19. June 2009

Namibia: Recession Not 'Full-Blown' - Tweya

GOVERNMENT says it will keep the economy afloat despite warnings from the Bank of Namibia (BoN), Central Bureau of Statistics (CBS) and a string of independent experts that growth will contract this year.

"We will avoid a full-blown recession, even though we are in a recession," Deputy Finance Minister Tjekero Tweya told Parliament yesterday afternoon.


Tweya was responding to DTA Member of Parliament McHenry Venaani's question on whether a recession has hit the country or not.

The Deputy Minister said the expansionary budget and "significant" tax concessions, which complement the expansionary measures in the 2008 budget, "are aimed not only at counteracting the crisis, but also at strengthening the foundations of future economic growth while at the same time increasing the welfare conditions of the Namibian citizens".

The BoN isn't quite as confident.


Announcing that economic growth is forecast to drop to minus 0,6 per cent this year, BoN Governor Tom Alweendo on Wednesday said: "It is not expected that the significant expansionary fiscal policy will be sufficient and timely enough to offset the relapse in some sectors, such as tourism and related industries that are now expected to contract by as much as 20 per cent."

Motivating his optimism, Tweya said the mining sector, which was hit the hardest, "seems to be recovering slightly".

The BoN painted a different picture.

They expect diamond production to tumble by 63 per cent this year, with very little hope of recovery before the end of 2010. Despite the boom in the uranium sector, the BoN forecasts that the non-diamond mining and quarrying sector will grow by only two per cent this year.

The big slump in the mining sector as a whole will see Namibia's entire primary-industries sector contracting by 27 per cent.


Tweya said economic analysts "allege" that Namibia is in recession, based on "quarterly gross domestic product (GDP) data for 2008".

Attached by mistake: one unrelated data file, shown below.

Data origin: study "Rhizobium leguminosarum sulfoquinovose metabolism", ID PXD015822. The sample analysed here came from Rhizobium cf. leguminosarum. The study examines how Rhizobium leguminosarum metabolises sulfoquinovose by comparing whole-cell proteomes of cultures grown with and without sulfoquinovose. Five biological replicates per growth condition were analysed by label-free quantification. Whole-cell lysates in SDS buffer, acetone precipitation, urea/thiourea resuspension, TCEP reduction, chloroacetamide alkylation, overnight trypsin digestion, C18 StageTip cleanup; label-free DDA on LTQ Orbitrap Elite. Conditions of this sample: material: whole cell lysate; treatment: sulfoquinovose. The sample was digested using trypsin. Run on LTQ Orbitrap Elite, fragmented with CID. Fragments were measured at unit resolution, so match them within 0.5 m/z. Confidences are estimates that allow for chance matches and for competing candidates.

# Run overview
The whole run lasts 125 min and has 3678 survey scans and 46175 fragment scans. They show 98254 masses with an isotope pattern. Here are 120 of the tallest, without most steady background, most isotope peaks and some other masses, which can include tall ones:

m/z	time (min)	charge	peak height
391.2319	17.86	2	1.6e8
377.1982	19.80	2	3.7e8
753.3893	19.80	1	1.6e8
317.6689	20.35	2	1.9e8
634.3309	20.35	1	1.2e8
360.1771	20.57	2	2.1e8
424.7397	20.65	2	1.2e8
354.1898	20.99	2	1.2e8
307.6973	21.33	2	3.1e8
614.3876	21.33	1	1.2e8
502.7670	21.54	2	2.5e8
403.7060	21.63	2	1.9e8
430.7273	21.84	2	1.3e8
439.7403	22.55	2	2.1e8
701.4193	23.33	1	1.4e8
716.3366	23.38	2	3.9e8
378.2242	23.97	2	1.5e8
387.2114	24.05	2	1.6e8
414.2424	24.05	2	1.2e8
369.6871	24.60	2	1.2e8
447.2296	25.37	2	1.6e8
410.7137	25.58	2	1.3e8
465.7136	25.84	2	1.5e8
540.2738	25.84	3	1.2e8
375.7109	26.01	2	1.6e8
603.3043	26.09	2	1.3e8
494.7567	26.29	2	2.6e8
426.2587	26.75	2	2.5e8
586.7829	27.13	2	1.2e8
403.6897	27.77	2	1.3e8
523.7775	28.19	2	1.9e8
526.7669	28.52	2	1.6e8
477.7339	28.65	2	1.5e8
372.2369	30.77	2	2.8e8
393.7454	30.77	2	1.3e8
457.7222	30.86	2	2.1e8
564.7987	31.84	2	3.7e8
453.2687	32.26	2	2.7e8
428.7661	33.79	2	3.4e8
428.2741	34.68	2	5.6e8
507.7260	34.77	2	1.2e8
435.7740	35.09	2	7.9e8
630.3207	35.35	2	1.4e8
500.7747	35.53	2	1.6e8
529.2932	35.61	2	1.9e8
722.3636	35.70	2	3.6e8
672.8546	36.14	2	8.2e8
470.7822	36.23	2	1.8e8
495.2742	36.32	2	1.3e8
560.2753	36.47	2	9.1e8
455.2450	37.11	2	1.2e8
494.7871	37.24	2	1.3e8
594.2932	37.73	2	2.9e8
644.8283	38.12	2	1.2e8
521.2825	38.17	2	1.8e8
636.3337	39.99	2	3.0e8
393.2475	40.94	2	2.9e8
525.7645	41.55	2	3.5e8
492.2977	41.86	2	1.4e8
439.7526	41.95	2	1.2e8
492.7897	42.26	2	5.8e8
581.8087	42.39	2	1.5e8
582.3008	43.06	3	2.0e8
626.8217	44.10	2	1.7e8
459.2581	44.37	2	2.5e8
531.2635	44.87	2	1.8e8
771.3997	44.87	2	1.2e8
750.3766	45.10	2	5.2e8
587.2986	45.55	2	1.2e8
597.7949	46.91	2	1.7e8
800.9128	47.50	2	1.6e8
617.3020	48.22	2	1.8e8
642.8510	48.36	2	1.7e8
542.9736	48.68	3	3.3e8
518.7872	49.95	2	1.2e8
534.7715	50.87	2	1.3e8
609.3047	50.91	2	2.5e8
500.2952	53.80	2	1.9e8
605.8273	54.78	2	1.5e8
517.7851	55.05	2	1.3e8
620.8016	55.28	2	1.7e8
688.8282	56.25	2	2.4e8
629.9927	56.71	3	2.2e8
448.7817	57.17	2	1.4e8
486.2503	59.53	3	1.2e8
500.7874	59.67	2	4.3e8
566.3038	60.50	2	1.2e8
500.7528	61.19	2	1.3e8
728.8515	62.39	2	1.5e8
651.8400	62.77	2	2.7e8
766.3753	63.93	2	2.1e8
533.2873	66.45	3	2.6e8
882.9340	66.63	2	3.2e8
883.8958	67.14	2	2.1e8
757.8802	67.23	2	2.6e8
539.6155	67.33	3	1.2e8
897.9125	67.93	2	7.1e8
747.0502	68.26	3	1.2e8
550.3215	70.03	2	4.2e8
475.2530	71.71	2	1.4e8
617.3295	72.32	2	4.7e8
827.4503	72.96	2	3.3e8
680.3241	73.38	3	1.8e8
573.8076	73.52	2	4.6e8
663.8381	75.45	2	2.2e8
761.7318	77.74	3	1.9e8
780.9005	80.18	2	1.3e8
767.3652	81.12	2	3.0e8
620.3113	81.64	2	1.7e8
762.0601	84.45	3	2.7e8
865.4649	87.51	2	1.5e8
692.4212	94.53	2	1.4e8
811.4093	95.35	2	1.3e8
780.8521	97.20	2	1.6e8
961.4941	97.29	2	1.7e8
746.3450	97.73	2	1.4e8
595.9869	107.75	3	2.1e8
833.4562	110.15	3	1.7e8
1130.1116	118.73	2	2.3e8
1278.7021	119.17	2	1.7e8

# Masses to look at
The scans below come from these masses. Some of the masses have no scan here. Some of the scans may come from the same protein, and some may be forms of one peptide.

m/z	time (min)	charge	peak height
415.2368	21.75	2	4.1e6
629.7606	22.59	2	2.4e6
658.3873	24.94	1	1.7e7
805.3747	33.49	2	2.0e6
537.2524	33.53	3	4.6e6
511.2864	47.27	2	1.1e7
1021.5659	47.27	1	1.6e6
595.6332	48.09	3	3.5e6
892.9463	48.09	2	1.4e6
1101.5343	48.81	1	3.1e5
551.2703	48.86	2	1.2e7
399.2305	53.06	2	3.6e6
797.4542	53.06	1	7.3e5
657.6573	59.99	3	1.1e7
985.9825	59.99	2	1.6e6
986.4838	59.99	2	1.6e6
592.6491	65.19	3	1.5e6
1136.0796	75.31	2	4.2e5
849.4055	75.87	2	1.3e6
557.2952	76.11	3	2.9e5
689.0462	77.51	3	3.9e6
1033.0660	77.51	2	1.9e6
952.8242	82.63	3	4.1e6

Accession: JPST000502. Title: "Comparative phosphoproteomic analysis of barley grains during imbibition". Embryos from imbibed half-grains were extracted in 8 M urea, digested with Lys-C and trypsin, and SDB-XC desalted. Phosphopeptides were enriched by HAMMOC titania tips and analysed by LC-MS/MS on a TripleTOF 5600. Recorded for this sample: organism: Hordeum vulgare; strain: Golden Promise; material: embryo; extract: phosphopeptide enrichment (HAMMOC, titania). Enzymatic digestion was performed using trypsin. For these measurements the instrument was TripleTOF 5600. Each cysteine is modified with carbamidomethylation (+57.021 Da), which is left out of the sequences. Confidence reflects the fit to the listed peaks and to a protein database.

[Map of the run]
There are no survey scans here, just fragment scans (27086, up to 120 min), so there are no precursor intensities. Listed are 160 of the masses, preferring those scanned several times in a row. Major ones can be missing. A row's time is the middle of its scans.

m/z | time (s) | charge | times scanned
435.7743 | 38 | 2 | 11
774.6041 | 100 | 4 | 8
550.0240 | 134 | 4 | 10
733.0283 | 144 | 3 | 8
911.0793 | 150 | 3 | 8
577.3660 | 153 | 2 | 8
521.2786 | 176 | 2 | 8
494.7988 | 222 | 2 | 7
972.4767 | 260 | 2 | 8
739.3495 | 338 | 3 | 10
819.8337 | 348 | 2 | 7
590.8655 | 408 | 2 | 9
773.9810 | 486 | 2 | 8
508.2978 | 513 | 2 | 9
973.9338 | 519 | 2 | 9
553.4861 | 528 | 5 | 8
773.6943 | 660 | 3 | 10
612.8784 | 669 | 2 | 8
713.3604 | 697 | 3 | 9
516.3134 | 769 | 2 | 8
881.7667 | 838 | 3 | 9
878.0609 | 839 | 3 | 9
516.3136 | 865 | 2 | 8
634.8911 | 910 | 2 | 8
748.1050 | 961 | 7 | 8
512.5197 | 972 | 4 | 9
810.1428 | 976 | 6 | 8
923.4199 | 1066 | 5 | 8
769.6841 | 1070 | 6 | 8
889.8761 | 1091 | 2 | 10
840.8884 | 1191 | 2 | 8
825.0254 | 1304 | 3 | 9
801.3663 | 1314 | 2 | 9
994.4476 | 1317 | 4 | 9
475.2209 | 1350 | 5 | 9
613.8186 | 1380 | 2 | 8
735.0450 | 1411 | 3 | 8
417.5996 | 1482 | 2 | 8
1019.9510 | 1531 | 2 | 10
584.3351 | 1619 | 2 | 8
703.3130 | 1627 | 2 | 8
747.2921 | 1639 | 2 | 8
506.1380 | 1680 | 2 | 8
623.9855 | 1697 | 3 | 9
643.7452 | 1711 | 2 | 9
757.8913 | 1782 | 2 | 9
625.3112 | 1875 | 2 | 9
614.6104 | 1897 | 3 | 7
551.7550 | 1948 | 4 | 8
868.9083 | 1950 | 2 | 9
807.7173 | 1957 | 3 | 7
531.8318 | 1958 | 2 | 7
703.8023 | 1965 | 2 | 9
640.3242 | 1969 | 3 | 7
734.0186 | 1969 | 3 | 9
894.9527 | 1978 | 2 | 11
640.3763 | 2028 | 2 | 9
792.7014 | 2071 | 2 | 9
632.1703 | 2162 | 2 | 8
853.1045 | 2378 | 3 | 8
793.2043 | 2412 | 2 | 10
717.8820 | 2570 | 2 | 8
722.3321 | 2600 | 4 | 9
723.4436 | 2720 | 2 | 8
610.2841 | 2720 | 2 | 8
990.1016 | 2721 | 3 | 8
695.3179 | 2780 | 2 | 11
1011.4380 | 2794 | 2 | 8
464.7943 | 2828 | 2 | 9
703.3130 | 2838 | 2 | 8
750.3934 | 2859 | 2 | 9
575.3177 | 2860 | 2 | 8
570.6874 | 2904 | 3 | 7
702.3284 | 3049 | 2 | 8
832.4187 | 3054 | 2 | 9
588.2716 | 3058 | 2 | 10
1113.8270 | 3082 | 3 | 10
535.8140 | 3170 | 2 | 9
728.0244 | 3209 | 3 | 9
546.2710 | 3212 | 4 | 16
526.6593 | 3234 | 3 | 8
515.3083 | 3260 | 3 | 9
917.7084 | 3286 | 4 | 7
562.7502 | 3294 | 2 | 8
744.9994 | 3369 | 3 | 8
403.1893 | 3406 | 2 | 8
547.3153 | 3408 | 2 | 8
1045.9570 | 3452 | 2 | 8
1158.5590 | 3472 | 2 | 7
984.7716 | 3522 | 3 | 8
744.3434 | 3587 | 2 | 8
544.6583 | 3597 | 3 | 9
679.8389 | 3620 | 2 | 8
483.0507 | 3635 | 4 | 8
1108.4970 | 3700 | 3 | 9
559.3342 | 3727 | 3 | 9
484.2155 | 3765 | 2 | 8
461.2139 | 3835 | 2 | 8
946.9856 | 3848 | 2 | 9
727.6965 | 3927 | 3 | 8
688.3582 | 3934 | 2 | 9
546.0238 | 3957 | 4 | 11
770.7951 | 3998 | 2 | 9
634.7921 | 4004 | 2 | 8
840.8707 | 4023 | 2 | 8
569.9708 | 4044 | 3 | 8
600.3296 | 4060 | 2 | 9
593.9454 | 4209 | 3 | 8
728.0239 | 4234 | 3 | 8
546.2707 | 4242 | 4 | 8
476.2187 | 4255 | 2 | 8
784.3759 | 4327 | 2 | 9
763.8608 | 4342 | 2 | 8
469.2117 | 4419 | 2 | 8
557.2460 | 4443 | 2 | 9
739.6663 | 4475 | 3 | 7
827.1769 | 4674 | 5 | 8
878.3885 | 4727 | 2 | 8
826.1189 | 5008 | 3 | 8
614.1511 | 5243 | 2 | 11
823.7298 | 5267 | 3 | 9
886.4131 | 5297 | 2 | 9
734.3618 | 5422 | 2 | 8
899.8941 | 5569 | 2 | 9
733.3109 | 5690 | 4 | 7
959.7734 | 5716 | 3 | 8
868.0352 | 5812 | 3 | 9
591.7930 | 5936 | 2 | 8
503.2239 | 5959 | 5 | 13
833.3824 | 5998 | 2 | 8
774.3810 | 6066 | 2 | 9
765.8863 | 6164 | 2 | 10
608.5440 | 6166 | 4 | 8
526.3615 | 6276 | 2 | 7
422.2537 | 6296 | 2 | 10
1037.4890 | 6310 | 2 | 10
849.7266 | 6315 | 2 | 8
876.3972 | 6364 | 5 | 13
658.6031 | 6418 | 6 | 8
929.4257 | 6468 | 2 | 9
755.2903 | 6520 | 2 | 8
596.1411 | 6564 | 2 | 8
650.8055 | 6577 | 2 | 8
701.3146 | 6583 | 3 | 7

The CBS data shows two quarters of "slightly negative growth", but indicate that the Namibian economy returned to positive domain in the fourth quarter of last year, he said.

"(This renders) the arguments of a full-blown recession unwarranted."

According to the CBS, the GDP grew by minus 3,7 per cent and minus 4,6 per cent respectively in the second and third quarter of 2008. The preliminary stats show that, adjusted on a seasonable basis, the economy grew by 0,6 per cent in the last quarter.


No figures for the first quarter of 2009 are available yet.

Tweya furthermore said that Government looks at two different sets of indicators when monitoring the economy.

The Ministry of Finance takes Government's cash flow into account, as well as the general level of economic activity in the various sectors. For the latter the Ministry relies on the BoN's quarterly bulletins.

As far as cash flow is concerned, a higher than expected fiscal revenue was witnessed between January to April.

Relevant Links Southern Africa Namibia Business "If fiscal revenue is above forecasts, it means that companies and individuals are paying more in taxes on profits, income or consumption, which in turn suggests that the economy is not performing much below our initial forecasts," Tweya said.

Their report on sectoral performance "suggests that although the Namibian economy might be growing slower than initially estimated, thanks to Government intervention and the performance of the other economic sectors, it will avoid a full-blown recession," he said.

On the up side are higher electricity consumption and cement imports, increased company registrations and a rise in business credit extension.

On the down side, however, are a decline in car sales, as well as a slump in rail cargo and port operations at Walvis Bay and L├╝deritz, Tweya said. (the namibian)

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